Michael Apted was a youthful writer-researcher in 1962 when British television brought together a dozen 7-year-olds from disparate backgrounds, to interview them separately and take them on outings. The idea was to follow them through life, to film them every seven years to see where their lives would lead. The first show -- shot in 1962 and released a year or two later -- was called "7 Up." Apted befriended the kids and became the director of every subsequent segment: "7 Plus 7" and "21 Up" followed in their time. "28 Up" was the first segment to be placed on video and made available overseas. There's Symon, a black lad from a single-parent household who by 28 has five children and seems wonderfully unscarred by racism; Jackie, Lynn, and Susan, working class friends; Nick, a farm boy who goes into nuclear engineering and is teaching at the University of Wisconsin; the working class boy who lived part of his childhood in Australia and continues to live there, and another who tried to be a jockey and ended up driving a cab; Susy, from a much higher class background, who went a bit off the tracks for a time; Paul, a 7-year-old aspiring missionary who ends up being something of the sort teaching "maths" to underprivileged immigrant children; and a trio of upper-class boys who go into law and TV production. Perhaps most fascinating of all is Neil, an absolutely beguiling child from Liverpool (you can hear a bit of the Beatles in his voice), obviously sensitive and intelligent, who by "28 Up" is all but homeless, living on the road, in a trailer, and looking more like a pock-faced Bruce Dern. Watching these lives unfold, you can't help thinking about the vagaries of time, and how your life might have looked if someone filmed it at seven-year intervals. "35 Up" and "42 Up" have since been filmed and released on video.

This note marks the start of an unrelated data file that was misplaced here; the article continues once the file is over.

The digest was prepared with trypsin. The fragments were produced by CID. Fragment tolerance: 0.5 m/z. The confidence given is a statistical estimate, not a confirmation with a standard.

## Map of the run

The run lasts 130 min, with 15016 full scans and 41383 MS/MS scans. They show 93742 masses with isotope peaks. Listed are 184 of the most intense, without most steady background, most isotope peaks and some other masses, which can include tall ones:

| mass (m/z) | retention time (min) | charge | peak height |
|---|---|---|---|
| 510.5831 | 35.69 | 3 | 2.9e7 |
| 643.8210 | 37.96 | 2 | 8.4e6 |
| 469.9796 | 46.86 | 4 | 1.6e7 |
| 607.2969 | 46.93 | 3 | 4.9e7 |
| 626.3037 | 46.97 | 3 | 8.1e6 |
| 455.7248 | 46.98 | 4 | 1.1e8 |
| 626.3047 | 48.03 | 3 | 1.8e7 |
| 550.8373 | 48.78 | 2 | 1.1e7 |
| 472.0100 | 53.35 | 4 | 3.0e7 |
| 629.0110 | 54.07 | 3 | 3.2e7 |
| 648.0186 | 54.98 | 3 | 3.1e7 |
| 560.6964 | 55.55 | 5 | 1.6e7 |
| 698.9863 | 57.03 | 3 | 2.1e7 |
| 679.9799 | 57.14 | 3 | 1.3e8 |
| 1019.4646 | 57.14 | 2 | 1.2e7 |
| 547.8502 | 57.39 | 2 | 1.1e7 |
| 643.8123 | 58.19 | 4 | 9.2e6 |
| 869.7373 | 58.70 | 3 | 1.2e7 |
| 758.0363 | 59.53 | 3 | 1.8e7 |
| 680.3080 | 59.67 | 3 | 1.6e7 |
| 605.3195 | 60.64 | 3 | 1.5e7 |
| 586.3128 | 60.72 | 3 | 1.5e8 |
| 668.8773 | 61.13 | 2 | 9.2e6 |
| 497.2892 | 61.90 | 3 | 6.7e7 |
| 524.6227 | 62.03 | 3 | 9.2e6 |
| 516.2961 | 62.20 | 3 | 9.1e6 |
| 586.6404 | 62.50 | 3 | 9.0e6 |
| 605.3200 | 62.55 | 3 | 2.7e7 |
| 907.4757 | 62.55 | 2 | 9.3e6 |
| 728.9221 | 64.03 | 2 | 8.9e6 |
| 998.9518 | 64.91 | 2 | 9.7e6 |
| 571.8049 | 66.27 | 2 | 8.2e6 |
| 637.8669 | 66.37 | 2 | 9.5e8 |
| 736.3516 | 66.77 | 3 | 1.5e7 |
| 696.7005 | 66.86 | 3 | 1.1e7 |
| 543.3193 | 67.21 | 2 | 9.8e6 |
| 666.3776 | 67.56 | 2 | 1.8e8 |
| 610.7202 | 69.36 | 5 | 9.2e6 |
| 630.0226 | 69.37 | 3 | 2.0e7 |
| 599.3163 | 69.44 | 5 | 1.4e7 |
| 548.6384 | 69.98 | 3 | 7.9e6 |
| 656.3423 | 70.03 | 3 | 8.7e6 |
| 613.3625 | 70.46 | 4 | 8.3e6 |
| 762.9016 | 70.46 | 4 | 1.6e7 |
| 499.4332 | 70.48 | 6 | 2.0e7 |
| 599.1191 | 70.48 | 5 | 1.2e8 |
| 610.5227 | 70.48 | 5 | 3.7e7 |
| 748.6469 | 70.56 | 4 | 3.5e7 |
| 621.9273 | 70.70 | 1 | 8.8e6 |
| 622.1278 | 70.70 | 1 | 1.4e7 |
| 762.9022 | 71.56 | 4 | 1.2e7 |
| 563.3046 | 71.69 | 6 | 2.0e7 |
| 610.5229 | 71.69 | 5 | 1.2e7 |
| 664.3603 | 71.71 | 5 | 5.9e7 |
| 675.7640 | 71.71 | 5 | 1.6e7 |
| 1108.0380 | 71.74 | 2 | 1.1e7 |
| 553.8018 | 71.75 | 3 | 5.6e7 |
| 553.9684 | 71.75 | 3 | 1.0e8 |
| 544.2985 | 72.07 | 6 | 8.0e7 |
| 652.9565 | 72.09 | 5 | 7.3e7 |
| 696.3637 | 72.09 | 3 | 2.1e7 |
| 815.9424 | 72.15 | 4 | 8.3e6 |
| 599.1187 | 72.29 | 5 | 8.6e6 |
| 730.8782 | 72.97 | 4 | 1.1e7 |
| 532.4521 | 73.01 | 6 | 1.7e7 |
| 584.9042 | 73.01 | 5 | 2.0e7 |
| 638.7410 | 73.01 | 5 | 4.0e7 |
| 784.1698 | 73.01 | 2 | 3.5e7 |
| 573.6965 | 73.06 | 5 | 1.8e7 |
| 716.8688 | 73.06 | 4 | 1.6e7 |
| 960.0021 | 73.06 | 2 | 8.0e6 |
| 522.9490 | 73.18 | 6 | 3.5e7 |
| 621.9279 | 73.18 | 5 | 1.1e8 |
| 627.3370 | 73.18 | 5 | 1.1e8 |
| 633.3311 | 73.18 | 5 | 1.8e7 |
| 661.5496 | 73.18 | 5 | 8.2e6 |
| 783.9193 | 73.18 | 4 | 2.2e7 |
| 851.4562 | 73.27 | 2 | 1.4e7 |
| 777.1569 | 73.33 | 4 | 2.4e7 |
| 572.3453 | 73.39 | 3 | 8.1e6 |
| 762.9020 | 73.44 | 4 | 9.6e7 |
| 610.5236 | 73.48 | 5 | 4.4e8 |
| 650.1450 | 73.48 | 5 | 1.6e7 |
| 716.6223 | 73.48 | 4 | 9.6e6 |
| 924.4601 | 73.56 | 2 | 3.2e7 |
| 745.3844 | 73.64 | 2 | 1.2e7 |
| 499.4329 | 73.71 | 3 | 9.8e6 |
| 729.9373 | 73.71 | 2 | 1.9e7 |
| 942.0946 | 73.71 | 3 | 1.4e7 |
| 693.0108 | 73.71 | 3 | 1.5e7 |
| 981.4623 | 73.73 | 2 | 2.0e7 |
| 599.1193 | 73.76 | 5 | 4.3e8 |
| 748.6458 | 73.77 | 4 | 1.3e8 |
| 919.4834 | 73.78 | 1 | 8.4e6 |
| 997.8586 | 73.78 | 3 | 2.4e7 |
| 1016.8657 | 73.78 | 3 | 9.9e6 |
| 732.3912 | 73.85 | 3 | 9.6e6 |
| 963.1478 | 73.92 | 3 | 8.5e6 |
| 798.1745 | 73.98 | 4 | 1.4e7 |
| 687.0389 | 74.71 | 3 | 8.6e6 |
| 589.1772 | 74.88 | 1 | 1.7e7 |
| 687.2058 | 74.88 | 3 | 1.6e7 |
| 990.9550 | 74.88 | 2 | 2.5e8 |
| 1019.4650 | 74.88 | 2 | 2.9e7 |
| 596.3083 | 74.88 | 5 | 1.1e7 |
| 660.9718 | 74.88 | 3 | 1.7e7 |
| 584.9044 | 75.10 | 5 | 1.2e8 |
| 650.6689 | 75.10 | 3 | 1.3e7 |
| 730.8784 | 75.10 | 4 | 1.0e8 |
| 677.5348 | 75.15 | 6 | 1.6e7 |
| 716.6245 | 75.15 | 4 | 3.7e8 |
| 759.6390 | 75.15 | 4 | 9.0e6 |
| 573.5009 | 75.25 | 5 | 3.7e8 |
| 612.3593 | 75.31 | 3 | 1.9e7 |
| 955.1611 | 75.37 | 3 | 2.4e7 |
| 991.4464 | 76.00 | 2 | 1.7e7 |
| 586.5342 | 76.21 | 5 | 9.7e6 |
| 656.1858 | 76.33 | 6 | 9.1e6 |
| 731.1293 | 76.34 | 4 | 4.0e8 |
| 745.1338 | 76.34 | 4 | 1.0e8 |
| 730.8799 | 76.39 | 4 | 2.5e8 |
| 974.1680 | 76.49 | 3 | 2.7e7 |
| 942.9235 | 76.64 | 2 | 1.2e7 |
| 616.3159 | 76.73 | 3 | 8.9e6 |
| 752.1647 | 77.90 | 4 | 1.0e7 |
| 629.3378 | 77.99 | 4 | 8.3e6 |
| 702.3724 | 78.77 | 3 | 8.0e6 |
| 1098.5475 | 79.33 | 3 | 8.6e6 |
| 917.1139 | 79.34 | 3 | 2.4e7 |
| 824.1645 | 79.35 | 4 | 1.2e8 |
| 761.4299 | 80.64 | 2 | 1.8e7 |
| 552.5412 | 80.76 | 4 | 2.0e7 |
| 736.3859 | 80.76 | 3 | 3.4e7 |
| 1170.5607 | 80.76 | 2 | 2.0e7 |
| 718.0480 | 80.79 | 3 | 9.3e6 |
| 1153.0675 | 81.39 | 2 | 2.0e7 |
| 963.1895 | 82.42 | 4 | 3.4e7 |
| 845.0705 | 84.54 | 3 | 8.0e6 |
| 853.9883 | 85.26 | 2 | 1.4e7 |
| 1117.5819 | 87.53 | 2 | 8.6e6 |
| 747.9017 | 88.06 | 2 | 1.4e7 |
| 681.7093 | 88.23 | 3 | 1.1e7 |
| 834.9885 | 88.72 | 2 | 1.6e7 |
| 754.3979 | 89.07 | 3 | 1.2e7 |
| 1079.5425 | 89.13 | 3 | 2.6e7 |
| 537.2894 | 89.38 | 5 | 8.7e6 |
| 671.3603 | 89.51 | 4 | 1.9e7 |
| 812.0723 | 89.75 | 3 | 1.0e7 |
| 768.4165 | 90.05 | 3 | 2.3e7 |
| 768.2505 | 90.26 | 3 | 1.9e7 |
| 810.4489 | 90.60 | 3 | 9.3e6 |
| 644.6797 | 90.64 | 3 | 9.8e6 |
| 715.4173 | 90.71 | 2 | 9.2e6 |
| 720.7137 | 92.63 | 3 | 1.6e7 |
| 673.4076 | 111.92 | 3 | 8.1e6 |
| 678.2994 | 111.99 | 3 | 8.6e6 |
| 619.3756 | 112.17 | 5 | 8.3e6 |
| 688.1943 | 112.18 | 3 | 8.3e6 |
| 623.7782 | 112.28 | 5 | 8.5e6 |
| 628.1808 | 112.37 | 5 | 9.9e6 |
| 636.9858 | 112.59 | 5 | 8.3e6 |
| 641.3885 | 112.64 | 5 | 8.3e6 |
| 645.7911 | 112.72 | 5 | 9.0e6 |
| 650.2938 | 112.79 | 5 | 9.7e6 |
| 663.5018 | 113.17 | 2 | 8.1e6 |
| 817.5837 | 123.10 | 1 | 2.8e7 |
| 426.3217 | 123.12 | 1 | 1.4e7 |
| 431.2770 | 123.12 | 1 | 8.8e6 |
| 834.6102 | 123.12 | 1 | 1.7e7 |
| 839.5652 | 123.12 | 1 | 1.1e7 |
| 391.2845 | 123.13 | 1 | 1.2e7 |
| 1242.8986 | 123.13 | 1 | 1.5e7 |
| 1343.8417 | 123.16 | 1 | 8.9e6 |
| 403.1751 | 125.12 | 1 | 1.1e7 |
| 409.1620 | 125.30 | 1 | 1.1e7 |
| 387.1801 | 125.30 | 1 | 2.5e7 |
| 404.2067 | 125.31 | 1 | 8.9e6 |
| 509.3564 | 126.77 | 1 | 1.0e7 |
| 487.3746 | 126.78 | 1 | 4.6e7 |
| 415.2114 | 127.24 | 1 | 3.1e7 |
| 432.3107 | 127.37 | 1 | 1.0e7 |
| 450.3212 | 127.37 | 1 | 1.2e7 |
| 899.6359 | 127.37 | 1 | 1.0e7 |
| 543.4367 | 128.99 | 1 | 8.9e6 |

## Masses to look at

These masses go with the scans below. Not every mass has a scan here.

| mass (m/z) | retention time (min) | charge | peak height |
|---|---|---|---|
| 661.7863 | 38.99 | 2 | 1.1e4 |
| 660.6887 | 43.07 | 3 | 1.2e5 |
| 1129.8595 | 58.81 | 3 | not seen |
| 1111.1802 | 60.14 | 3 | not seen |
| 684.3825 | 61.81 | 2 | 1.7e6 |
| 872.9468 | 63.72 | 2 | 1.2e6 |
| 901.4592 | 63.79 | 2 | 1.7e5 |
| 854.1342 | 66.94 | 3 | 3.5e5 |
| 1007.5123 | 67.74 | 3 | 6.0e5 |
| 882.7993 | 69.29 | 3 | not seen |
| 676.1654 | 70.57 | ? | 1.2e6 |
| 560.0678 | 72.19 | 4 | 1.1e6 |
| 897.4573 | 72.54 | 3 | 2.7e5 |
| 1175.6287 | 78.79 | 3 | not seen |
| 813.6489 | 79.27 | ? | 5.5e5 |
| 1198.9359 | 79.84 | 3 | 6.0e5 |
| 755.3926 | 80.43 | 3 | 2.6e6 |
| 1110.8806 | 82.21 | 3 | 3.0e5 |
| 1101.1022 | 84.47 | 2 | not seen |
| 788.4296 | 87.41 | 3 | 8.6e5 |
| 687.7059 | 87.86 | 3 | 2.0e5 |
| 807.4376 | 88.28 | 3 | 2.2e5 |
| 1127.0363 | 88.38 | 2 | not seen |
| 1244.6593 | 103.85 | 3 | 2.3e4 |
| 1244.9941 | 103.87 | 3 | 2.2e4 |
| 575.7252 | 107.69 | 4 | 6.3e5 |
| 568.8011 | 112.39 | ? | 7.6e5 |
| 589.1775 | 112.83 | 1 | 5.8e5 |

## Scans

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The review of this Movie prepared by David Loftus